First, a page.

This blog post also appeared on the Huffington Post
For four days, forty-nine Kimberley Process members were holed up in Tel Aviv contemplating Zimbabwe’s future. Countries like South Africa, Israel, the European Community, and the United States were deadlocked over whether to continue their existing export ban on Zimbabwean diamonds. What’s at stake is much bigger than diamonds. It’s about corruption, repression, and freedom. A vote to rescind the diamond ban could have slammed the door shut on a truly democratic future for Zimbabwe’s people. It would have been a massive coup for Robert Mugabe and his security force allies. And a death blow to those who have sacrificed everything for change. Thankfully, the Kimberley Process members sided with the forces of democracy. The diamond ban will stay
The Zimbabwean diamond grab began after massive deposits were discovered around Marange in 2006. What ensued put the Wild West to shame. The legally-sanctioned company was thrown out by the Mugabe regime. Thousands of illegal miners descended on the region. For many, this led to fabulous wealth. Not one to be left out on the action, the Mugabe regime mobilized the army and seized the mines by force. And by force, I mean shooting miners out of military helicopters and brutally assaulting others from the ground. Ever since, Mugabe’s security forces have overseen mining operations and pocketed the revenues. Accurate figures aren’t available, but many suggest that Mugabe insiders are raking in millions every day through black market sales (official diamond exports were only $26 million in 2009).
The Marange diamond discovery could be a boon for the people of Zimbabwe. Industry experts suggest that the deposits could yield up to $1.7 billion
a year. This would put Zimbabwe roughly on par with Botswana – its prosperous neighbor. With a functioning, democratic government, this would mean more schools, health clinics, and safe drinking water. Unfortunately, the security forces and Ministry of Mines are overseen by Mugabe’s kleptocratic party (ZANU-PF). Finance Minister Tendai Biti (from the other coalition party) publicly complained in April that the government hadn’t seen a cent from Marange. Meanwhile, a cholera epidemic of massive proportions has killed thousands – largely due to a lack of government resources to fix basic water and sanitation infrastructure.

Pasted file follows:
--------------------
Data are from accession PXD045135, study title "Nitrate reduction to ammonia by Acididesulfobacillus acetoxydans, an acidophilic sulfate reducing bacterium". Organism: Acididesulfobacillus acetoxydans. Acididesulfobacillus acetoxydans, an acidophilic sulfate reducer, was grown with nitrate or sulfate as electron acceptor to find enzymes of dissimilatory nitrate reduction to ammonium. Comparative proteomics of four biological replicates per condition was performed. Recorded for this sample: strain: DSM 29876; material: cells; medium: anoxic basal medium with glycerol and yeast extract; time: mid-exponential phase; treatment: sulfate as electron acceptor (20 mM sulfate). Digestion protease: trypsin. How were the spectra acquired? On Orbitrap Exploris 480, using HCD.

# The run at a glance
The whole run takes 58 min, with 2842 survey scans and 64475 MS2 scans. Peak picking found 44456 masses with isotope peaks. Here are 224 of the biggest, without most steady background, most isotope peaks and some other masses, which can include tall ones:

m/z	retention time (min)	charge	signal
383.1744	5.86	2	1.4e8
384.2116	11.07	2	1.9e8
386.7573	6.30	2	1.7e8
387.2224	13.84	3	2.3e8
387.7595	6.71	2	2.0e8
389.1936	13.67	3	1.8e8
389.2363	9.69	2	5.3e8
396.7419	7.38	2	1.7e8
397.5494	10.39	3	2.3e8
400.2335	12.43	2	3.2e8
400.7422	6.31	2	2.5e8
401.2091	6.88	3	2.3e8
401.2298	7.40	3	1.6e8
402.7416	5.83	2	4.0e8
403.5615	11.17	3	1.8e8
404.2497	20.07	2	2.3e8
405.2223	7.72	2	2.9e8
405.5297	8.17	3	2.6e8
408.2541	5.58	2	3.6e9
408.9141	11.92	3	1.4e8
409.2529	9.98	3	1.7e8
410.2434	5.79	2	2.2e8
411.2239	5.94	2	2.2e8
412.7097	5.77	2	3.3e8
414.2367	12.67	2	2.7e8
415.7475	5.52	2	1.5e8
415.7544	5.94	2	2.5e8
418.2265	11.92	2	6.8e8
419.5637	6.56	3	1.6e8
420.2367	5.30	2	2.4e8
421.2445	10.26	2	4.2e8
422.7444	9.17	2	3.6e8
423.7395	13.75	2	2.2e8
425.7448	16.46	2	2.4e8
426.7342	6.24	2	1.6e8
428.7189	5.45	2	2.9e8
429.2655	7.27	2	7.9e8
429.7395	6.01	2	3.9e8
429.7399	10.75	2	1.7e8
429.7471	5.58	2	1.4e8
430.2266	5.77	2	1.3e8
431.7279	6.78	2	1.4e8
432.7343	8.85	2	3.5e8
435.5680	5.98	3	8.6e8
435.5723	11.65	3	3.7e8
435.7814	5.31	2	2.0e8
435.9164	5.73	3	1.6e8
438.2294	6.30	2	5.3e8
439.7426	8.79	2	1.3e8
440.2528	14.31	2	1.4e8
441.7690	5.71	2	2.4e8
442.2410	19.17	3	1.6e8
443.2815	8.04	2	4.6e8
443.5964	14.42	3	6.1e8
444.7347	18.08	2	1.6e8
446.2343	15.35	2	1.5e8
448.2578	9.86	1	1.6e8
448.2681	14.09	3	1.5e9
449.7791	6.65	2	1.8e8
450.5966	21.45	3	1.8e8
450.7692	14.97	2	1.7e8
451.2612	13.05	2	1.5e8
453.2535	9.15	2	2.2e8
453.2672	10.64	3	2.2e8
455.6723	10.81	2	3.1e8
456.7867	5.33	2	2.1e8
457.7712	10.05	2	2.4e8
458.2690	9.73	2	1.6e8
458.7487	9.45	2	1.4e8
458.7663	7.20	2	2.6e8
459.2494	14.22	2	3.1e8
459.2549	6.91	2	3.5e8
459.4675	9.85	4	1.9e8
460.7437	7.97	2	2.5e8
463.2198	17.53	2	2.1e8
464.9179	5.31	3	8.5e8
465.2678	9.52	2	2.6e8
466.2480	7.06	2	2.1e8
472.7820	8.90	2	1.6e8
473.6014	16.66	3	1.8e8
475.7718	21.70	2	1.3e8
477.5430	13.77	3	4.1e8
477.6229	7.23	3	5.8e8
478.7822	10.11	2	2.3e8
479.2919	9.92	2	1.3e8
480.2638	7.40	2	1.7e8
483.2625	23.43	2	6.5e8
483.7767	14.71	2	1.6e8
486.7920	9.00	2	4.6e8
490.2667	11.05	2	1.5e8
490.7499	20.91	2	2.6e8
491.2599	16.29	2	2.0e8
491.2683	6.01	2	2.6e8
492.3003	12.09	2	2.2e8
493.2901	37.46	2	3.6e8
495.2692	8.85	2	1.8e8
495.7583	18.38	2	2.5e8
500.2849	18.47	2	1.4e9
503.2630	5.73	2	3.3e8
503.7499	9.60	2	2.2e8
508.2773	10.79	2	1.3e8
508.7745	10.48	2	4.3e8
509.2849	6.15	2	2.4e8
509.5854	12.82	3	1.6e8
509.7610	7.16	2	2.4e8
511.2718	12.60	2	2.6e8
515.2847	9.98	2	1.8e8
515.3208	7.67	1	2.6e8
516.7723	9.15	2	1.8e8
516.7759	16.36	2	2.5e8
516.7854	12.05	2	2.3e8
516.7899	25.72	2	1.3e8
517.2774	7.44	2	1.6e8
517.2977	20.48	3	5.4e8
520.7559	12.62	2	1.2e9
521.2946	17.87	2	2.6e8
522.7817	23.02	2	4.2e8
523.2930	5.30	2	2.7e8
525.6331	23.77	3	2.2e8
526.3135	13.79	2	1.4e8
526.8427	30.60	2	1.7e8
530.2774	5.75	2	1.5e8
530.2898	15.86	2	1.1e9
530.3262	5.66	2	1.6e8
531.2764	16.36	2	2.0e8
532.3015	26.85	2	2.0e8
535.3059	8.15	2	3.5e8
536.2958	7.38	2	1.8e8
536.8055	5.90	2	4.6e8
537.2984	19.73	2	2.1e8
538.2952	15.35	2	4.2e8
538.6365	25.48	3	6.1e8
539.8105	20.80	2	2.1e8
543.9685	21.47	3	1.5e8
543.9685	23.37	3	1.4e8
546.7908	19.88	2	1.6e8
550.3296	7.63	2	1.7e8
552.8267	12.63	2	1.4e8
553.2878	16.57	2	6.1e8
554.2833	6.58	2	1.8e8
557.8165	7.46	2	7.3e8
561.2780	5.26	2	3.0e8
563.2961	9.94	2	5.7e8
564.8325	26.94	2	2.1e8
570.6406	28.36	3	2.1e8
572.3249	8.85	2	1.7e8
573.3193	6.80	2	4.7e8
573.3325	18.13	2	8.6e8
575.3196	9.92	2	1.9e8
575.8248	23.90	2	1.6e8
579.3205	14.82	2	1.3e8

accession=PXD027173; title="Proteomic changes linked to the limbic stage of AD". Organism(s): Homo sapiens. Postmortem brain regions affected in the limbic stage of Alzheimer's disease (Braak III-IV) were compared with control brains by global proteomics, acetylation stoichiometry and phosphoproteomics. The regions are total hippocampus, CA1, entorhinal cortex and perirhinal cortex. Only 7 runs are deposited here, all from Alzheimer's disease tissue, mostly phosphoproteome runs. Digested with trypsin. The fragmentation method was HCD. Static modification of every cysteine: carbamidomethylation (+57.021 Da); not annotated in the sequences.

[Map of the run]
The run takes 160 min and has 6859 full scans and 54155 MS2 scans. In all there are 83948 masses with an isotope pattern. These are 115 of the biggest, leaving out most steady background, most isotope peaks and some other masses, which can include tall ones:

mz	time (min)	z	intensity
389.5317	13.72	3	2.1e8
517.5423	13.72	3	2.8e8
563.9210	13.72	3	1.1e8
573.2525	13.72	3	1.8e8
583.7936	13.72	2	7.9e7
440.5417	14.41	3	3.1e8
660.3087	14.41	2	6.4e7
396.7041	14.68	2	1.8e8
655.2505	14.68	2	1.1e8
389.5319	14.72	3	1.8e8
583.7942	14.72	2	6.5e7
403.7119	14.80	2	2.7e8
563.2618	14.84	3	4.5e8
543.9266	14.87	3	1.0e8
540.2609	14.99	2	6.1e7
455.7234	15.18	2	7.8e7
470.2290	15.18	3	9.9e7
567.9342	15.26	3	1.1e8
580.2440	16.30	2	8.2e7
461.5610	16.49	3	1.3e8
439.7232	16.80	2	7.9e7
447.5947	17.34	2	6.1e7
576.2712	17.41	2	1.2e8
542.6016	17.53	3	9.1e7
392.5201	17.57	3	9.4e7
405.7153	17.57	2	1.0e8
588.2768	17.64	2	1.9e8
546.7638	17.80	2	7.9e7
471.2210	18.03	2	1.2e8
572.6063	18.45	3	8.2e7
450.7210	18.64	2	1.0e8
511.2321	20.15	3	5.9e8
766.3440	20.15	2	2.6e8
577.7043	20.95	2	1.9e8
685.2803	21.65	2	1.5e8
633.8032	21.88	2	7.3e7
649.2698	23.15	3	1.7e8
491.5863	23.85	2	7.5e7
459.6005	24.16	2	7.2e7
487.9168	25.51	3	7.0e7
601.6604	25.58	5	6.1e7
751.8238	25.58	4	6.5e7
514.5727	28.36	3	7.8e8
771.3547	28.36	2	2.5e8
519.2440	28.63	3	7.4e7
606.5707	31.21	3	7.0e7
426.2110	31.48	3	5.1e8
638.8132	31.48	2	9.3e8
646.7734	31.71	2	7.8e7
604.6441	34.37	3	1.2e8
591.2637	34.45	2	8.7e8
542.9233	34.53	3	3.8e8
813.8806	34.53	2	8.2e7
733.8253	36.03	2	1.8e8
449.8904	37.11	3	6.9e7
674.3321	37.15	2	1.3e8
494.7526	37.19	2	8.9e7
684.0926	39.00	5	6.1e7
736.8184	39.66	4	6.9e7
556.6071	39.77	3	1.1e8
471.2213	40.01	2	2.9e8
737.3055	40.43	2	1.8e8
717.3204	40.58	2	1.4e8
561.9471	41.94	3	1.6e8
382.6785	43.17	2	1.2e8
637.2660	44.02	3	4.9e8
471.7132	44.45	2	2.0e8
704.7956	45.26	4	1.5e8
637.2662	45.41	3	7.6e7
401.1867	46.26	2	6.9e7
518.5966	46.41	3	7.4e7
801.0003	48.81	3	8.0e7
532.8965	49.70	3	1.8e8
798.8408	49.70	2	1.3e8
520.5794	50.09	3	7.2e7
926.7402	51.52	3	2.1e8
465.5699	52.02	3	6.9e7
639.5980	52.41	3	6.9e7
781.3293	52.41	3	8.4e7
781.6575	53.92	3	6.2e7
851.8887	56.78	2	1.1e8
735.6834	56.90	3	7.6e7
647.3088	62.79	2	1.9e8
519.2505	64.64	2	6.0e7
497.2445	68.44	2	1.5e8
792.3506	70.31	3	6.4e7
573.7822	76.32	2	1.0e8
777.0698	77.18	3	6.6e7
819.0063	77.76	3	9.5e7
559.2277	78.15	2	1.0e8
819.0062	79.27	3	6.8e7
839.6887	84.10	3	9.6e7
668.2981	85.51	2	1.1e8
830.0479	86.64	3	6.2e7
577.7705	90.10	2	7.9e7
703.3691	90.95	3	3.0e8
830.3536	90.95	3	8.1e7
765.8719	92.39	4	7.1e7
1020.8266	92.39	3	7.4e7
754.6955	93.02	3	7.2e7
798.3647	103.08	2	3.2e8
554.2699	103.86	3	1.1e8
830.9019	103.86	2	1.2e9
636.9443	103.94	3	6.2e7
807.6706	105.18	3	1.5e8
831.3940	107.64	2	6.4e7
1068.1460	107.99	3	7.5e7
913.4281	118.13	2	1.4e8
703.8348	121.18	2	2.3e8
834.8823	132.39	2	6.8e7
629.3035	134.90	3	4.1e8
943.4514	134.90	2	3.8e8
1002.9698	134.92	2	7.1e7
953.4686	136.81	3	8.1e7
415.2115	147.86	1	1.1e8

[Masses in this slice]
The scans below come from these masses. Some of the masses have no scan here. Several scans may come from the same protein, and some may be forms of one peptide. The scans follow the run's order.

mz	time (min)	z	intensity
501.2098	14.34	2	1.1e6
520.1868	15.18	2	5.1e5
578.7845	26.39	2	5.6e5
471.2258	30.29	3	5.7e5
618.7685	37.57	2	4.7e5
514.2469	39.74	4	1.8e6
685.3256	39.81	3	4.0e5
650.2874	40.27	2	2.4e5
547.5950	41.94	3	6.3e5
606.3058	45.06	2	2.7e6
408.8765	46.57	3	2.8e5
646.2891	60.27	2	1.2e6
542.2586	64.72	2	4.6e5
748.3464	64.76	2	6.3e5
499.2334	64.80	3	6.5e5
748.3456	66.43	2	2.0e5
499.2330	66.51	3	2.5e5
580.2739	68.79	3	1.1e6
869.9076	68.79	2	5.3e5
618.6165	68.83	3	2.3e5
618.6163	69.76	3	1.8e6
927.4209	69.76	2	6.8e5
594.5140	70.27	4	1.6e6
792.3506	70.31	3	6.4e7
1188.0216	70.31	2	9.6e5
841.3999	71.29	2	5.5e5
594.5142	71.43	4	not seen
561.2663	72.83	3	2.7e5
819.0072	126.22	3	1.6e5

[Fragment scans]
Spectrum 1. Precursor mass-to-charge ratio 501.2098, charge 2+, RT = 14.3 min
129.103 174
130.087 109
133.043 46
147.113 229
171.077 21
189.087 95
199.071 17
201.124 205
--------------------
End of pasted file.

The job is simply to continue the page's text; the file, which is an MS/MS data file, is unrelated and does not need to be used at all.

Amidst a growing international outcry, the Kimberley Process sent a delegation to investigate the Marange diamond fields last year. It issued a damning report – citing numerous security abuses and oversight infractions – that led to the suspension
of Zimbabwe’s certification. The suspension hasn’t stopped the black market sales, but it has made them more difficult. And, it sets the stage for more aggressive anti-smuggling enforcement by individual member countries, such as South Africa. Since then, the Zimbabwean government has attempted to put up window-dressing. It has allocated a small portion of the Marange fields to two South African companies with close links to high-ranking members of the armed forces and ZANU-PF. And it took modest steps to address oversight deficiencies. However, large parts of the Marange area remain under direct military control.
The problem isn’t just that the diamond dollars are not flowing into government coffers – it’s how Mugabe insiders will use them. Next year, Zimbabwe is scheduled to hold fresh elections. During the last elections in 2008, the Mugabe regime unleashed a horrific campaign of violence against its opponents. According to credible local NGO reports, Zimbabwean security forces, paramilitary groups, and ZANU-PF rank and file perpetrated thousands of beatings against opposition activists and supporters. Dozens lost their lives and thousands fled the country. At the same time, the Mugabe regime milked millions of dollars from black market currency sales to buy off traditional leaders and voters with tractors and agricultural inputs. Despite this methodical anti-democratic campaign, the opposition Movement for Democratic Change (MDC) party was still able to garner a parliamentary majority. And, its presidential candidate, Morgan Tsvangirai, won the first round of elections. However, the second wave of terror was fierce enough to force him out of the runoff election.
If a near-bankrupt ZANU-PF could wage such a ruthless campaign in 2008, imagine what they could do with pockets flush with diamonds. And, the stakes for the 2011 elections are huge. Many Mugabe insiders not only could find their illicit financial spigot turned off, but could face criminal investigations for their actions over the last few decades. The security bosses – some of whom were involved in the massacre of Ndebele people in the 1980s – have the most to lose.
For the sake of a once-proud nation, the Kimberley Process members upheld their existing ban on Marange diamonds. By doing so, they sent a strong message to the Zimbabwean people – that the days of corruption and repression may be numbered. That message now should be followed up with reinvigorated enforcement campaigns to combat the continued smuggling and black market sales. If they falter going forward, so will Zimbabwe’s chance for a free, prosperous future.